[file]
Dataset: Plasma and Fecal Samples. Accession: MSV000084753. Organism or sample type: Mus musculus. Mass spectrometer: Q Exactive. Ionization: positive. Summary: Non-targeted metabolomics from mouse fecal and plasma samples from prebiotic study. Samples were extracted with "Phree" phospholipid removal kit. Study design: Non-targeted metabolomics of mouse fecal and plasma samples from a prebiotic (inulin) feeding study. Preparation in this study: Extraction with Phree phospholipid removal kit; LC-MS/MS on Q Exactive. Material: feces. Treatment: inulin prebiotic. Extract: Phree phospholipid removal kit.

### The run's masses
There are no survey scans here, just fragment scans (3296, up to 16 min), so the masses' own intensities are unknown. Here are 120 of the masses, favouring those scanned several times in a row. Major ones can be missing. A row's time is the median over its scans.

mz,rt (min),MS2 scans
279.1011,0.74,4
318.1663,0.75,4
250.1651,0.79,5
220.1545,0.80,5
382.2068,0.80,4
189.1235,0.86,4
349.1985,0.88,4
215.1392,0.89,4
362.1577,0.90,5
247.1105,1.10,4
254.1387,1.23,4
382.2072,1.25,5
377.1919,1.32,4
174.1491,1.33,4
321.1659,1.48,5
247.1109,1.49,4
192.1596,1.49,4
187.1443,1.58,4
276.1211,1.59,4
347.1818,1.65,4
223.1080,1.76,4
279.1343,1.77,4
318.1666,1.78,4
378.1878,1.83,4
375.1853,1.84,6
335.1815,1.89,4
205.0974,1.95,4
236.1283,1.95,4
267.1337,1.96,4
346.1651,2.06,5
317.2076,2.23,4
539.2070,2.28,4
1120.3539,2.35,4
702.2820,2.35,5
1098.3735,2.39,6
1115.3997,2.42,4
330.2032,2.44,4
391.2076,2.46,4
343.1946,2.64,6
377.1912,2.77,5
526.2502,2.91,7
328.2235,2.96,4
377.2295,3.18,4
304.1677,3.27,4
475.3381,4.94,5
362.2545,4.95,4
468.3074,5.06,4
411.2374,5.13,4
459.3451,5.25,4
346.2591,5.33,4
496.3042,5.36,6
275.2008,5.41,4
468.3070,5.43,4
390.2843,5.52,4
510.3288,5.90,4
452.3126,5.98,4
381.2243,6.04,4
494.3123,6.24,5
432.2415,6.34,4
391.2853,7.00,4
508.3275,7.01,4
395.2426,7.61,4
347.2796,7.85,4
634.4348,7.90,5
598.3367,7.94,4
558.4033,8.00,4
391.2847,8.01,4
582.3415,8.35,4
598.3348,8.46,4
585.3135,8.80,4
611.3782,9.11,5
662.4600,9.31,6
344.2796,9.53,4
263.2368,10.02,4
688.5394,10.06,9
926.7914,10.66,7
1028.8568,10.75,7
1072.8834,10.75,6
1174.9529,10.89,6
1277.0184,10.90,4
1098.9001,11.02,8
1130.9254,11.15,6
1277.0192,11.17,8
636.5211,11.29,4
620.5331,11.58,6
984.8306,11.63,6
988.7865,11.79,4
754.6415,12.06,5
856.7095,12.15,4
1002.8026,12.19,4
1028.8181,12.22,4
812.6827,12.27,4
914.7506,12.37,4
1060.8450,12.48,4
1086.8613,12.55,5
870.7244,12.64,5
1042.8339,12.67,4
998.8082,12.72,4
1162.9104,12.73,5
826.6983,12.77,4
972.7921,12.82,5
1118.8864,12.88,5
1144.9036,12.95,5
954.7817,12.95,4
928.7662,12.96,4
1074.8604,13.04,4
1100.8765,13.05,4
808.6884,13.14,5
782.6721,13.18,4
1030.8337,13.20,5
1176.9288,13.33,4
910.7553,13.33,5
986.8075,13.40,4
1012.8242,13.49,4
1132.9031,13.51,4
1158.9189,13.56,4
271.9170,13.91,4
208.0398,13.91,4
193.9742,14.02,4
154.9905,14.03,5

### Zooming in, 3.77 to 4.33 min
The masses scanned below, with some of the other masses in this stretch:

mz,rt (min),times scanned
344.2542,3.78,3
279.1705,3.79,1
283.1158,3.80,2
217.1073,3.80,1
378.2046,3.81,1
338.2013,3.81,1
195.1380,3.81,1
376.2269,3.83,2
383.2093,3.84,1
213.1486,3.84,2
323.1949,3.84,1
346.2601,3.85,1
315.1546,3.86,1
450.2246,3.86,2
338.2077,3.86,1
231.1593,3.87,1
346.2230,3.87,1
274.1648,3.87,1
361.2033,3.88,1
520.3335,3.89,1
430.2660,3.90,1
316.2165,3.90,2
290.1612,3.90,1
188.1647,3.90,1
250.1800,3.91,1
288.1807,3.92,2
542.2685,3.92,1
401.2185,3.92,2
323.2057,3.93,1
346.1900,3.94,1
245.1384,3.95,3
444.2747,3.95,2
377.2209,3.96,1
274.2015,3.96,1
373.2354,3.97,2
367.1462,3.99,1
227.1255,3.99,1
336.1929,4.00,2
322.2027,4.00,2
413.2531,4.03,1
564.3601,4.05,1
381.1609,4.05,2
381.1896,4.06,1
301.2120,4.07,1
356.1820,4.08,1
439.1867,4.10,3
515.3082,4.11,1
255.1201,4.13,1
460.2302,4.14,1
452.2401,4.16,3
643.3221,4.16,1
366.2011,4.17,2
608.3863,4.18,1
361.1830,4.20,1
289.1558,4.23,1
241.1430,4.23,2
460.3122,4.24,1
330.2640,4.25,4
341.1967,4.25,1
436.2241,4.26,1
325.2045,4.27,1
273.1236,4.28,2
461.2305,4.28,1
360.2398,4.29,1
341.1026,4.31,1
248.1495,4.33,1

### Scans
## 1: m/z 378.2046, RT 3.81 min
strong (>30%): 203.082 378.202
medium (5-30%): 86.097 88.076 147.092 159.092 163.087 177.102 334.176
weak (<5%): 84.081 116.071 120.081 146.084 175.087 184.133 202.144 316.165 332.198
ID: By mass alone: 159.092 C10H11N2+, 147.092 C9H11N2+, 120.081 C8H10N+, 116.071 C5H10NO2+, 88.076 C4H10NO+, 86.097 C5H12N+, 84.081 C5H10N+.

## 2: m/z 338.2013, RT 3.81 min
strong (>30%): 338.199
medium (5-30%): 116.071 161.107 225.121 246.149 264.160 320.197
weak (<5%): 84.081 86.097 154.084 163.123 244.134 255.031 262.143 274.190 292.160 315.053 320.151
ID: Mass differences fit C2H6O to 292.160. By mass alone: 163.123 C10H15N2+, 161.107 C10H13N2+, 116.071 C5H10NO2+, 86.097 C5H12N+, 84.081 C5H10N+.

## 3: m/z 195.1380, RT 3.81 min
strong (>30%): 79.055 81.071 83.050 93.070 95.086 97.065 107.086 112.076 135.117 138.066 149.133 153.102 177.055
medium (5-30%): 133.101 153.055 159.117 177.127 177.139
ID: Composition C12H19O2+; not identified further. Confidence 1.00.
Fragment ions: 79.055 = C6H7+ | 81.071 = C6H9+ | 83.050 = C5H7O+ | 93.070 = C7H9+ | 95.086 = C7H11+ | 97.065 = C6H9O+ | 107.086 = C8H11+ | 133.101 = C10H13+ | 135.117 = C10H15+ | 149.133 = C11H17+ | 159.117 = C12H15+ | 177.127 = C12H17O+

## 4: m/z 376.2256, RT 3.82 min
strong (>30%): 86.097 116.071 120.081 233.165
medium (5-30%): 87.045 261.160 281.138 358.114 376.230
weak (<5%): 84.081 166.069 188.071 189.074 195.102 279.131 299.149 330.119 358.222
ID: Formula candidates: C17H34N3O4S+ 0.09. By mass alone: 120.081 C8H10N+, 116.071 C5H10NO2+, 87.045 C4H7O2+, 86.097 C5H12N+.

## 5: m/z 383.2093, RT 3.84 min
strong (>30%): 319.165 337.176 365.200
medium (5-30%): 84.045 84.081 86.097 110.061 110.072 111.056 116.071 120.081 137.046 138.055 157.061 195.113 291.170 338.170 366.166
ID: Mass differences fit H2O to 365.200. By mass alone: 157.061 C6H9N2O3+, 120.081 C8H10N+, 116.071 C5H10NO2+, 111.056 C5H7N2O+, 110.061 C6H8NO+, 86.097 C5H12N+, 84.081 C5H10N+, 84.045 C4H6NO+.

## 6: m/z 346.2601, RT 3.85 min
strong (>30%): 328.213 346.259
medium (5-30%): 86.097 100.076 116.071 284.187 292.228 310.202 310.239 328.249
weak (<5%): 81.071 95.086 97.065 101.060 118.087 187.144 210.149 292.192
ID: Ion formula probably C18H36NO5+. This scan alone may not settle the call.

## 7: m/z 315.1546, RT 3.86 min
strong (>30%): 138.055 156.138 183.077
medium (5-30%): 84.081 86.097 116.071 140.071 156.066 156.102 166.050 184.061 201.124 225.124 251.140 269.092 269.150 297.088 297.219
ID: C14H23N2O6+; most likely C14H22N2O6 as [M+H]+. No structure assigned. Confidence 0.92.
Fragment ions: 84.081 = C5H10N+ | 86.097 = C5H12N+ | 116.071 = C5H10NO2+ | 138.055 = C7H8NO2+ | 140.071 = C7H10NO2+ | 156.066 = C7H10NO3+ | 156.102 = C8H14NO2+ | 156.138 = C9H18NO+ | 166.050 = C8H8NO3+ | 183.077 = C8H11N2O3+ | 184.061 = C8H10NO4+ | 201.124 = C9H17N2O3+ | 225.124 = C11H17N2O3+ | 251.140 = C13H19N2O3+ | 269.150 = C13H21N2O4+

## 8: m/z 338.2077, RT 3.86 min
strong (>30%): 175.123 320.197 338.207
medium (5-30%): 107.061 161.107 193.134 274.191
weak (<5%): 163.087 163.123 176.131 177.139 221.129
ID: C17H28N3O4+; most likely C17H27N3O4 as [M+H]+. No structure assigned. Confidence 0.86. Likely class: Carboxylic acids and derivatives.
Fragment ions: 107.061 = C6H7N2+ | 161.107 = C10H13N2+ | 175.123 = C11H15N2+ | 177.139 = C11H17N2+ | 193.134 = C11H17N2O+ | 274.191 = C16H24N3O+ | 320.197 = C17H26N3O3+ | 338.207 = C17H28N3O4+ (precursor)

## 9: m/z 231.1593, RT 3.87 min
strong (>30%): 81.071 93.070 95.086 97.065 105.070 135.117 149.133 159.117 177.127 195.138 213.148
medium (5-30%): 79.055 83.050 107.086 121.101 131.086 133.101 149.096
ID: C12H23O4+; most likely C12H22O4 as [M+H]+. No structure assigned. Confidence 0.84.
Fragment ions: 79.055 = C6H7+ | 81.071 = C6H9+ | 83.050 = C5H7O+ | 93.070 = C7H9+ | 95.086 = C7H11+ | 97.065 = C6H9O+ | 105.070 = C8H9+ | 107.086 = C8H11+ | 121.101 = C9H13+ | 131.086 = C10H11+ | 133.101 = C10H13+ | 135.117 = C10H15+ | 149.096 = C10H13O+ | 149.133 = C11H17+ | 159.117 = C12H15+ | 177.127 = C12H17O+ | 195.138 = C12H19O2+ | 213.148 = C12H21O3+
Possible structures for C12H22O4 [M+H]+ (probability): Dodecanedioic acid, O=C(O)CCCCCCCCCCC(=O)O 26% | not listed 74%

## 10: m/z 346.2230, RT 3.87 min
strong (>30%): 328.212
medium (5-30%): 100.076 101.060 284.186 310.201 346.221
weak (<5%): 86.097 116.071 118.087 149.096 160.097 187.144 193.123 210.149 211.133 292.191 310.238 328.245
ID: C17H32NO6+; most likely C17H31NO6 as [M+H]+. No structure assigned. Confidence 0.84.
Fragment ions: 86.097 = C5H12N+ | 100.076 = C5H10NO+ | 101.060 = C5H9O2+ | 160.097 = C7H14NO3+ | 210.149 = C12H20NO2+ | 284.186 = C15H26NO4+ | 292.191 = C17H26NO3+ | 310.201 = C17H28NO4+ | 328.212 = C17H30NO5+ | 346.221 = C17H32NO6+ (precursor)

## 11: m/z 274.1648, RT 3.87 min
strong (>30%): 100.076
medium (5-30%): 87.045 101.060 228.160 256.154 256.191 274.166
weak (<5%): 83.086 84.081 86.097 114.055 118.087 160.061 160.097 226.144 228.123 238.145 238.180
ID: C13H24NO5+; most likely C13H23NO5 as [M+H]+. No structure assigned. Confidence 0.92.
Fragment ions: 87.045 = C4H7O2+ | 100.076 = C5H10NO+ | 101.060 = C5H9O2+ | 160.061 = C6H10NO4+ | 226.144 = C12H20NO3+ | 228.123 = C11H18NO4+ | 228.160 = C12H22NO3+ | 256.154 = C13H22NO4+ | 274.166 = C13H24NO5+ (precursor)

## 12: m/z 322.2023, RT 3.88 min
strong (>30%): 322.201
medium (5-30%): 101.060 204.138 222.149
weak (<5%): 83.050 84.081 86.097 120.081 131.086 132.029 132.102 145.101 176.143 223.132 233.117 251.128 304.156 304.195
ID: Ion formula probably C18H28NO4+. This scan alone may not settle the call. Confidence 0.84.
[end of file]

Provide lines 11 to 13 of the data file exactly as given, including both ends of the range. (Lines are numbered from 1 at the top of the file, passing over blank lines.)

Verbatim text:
349.1985,0.88,4
215.1392,0.89,4
362.1577,0.90,5